The New Orleans Economy Ten Years After Katrina

27 Aug 2015 | Author: | No comments yet »

10 Years After Katrina, Black Residents See Less Recovery Progress Than Whites.

Ten years ago, Jane Fulton Alt followed the coverage from Chicago as Hurricane Katrina devastated New Orleans, and said she was struck with a “profound sense of helplessness.” Six weeks later, the photographer and clinical social worker left for New Orleans to volunteer her skills on a team of mental-health professionals. The slow response by the federal government in the aftermath left victims and many Americans alike to question whether race played a role in the delayed aid, as victims were disproportionately black. While nearly half of New Orleans inhabitants say the city has mostly recovered from the storm, there is a stark difference between white and black residents’ views.

Fulton Alt wondering what more she could do to help. “Within an hour of returning to the hotel room, something within me shifted and I knew I needed to do more,” she said. “I decided to photograph what I was seeing, with the hope of helping in a more concrete way by giving others visual access to my experience.” Those images would eventually be published in her photography book Look and Leave: Photographs and Stories of New Orleans’s Lower Ninth Ward. She said she felt that the city “summoned” her, that she was “called back by lingering ghosts of that devastation to mark the Lower Ninth’s slow and heroic transfiguration.” In many images, homes are still and quiet, overgrown with vegetation and in disrepair. African-American residents have seen greater progress than white residents, however, in available public transportation and improved medical facilities, and both groups were about even in their perception of progress on crime and safety.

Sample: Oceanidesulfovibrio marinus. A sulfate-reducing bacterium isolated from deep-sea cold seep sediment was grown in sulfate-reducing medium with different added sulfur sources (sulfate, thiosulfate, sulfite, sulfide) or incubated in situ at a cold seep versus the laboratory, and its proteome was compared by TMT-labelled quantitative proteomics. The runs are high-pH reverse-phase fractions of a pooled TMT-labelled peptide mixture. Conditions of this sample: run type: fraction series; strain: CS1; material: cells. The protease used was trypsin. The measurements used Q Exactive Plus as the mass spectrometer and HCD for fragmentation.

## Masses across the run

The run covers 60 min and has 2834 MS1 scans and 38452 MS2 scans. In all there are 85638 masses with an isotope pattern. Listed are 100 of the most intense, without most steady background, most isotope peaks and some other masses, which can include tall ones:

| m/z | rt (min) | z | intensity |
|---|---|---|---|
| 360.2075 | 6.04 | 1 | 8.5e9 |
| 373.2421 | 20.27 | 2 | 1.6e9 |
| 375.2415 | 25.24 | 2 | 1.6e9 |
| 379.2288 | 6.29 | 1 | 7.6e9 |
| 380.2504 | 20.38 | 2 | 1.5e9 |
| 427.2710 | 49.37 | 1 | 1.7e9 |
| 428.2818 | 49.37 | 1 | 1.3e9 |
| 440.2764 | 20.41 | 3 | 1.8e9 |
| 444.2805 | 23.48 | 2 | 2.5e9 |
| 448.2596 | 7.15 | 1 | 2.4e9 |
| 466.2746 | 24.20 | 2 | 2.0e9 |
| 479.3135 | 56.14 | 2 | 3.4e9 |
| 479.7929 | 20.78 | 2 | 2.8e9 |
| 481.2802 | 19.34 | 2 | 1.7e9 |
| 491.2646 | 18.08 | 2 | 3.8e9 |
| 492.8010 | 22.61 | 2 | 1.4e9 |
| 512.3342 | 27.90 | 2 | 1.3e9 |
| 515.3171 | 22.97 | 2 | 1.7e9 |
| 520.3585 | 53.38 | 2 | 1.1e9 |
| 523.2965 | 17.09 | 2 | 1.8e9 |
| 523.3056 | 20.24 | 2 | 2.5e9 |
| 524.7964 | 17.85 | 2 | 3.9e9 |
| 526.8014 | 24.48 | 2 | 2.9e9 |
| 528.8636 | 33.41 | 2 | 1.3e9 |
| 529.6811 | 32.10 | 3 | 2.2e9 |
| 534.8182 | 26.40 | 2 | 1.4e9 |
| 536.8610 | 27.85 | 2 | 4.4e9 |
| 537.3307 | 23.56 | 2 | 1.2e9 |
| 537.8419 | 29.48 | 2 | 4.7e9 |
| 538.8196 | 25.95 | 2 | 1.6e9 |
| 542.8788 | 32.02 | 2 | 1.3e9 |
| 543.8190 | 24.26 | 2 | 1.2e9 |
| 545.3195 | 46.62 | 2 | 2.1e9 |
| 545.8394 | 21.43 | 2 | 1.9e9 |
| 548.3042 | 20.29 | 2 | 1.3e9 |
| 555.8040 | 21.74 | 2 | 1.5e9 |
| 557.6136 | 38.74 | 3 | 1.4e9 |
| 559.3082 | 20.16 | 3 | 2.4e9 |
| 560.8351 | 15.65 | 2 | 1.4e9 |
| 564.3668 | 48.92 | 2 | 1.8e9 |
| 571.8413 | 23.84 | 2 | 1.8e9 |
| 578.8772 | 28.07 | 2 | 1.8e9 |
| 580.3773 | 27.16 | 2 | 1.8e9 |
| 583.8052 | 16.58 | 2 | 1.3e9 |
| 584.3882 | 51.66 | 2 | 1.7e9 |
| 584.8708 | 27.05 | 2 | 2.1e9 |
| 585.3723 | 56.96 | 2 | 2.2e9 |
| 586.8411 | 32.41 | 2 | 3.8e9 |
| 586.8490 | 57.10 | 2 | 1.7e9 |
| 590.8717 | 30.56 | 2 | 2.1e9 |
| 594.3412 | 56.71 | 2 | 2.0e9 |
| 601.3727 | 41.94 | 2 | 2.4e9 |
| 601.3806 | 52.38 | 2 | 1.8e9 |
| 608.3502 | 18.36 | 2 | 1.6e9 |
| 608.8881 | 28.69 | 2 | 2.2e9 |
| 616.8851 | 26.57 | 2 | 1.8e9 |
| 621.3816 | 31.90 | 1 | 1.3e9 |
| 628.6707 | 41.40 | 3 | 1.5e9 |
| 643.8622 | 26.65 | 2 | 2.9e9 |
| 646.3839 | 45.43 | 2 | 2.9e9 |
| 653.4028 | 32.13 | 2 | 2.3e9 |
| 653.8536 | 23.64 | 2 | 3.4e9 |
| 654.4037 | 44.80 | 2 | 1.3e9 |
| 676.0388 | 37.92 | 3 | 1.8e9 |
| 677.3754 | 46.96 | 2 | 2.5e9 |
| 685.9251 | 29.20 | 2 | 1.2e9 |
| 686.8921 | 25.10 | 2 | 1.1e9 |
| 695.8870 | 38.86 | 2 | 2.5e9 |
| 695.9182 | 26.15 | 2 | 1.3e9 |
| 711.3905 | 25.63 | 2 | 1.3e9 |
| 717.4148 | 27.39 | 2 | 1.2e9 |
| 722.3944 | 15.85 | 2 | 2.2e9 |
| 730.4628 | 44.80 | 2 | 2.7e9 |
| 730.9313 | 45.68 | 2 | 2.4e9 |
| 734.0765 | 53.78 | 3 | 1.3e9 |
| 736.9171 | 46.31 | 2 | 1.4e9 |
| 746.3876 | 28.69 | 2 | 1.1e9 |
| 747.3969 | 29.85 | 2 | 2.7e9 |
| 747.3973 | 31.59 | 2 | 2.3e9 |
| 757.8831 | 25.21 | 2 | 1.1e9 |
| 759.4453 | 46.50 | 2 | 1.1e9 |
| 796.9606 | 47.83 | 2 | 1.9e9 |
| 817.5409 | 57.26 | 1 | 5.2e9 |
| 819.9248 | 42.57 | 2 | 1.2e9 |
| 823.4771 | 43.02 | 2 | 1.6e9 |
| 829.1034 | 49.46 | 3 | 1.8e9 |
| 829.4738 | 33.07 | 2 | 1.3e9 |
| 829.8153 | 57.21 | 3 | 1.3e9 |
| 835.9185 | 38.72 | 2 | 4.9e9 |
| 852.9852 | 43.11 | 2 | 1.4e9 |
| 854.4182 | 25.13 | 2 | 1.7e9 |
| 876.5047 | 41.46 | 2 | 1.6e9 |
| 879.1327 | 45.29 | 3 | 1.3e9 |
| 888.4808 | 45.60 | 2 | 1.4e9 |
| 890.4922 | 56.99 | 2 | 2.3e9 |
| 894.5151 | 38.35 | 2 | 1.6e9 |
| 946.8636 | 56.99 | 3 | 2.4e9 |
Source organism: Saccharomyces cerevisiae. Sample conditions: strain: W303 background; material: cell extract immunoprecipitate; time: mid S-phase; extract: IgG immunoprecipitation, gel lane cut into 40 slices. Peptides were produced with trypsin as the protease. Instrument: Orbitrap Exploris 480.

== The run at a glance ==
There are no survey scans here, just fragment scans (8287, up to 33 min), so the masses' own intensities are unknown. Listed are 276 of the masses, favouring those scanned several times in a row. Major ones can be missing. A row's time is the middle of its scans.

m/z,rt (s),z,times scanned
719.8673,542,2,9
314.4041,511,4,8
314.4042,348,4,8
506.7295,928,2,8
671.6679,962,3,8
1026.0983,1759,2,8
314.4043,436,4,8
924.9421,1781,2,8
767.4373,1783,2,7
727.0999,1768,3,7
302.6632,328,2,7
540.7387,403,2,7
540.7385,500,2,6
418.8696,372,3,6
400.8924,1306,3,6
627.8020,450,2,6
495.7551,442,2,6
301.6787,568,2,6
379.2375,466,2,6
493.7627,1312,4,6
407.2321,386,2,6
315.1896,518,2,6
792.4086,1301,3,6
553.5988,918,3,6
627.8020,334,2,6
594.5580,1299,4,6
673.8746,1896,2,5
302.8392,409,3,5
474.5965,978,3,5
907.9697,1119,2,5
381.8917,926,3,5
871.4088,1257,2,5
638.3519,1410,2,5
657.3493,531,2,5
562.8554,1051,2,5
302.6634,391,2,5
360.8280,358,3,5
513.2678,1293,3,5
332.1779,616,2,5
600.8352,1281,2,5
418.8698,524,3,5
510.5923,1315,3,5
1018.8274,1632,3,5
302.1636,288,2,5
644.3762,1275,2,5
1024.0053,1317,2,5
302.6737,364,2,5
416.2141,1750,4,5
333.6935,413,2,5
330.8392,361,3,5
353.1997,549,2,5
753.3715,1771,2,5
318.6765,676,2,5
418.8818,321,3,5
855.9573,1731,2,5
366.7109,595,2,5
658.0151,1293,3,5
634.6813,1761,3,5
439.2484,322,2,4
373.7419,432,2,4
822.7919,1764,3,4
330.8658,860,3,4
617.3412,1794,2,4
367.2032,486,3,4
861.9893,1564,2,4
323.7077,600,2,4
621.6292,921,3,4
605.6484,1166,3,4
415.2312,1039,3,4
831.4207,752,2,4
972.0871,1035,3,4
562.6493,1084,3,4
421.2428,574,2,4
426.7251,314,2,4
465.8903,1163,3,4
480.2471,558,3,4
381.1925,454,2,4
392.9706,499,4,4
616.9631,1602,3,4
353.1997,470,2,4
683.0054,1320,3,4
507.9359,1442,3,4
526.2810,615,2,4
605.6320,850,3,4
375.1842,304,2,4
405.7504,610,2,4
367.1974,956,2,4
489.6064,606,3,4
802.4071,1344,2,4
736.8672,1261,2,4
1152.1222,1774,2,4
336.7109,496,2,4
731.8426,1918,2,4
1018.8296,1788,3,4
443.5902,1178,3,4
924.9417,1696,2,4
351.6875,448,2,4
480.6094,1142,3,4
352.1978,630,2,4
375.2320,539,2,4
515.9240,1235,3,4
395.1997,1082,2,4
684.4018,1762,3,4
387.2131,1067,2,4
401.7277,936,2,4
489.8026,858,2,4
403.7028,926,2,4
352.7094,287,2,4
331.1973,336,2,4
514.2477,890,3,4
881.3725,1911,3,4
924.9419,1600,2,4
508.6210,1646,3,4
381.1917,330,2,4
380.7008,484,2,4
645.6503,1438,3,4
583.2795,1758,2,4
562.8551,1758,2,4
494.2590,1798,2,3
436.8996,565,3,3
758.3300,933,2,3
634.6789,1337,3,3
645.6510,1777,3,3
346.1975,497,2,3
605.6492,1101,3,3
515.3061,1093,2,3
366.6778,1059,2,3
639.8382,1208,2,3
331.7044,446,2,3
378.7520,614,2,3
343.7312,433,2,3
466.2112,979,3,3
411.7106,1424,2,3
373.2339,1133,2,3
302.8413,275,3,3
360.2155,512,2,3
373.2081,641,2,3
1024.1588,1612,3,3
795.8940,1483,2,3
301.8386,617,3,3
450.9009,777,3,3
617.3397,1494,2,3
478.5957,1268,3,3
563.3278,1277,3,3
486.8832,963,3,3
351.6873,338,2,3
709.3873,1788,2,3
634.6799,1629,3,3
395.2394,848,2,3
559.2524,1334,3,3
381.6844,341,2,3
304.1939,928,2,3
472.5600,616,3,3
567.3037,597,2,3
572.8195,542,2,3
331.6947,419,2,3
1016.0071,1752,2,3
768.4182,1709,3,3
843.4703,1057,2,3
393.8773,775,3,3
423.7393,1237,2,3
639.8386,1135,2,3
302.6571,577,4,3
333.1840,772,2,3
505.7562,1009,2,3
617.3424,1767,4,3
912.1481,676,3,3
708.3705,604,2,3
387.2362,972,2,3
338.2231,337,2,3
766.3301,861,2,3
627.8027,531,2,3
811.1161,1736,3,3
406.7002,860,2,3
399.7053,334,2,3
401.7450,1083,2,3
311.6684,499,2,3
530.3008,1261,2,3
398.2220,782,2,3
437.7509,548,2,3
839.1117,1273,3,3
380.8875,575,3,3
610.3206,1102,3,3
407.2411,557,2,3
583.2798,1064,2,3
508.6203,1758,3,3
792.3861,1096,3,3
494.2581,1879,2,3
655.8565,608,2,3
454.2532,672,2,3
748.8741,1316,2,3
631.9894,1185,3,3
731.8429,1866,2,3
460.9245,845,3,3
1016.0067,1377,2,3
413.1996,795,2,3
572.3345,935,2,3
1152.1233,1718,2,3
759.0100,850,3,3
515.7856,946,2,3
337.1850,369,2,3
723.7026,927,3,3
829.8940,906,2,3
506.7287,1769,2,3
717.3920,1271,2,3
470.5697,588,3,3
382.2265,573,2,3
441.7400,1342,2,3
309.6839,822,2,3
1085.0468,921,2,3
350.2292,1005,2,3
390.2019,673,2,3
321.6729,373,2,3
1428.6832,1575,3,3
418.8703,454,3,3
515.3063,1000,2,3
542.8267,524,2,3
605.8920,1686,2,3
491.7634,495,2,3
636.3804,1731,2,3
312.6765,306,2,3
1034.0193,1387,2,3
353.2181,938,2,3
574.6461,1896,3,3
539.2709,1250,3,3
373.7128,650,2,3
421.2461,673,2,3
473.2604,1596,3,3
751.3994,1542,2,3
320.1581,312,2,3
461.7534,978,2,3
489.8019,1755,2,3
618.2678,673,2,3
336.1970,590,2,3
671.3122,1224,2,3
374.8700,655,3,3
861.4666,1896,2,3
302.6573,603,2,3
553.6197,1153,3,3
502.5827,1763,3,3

But in another, a porch light illuminates a group of people enjoying an evening on the front porch. “Where house after house once bumped shoulders in raucous juke-joint jamborees, many now stand solitary, as if wallflowered,” she said. “But the fabric of community that remains, after being darned and patched, speaks to the enduring mystery and tenacity of a singular place and people.” The project is a personal endeavor, shot at night to capture the photographer’s own sentiment about the neighborhood. And while both black and white residents see the least progress on controlling crime and public safety, African Americans are more likely to say their neighborhood doesn’t have enough police, that they worry about being a victim to a violent crime, and that they don’t feel a sense of safety from crime in their neighborhood. All residents do agree, however, that minorities and poorer people were less supported by the recovery efforts than the wealthy, middle-class and white segments of the population.

Nearly 4 in 5 respondents say white people received at least some help; slightly less — 3 in 5 respondents — say that African Americans received at least some help. Whites were twice as likely as African Americans to say that their overall quality of life is better than it was 10 years ago before Hurricane Katrina. Comparatively, only 17 percent of blacks say conditions are better in their community now than they were pre-Katrina, and 50 percent say they’re worse.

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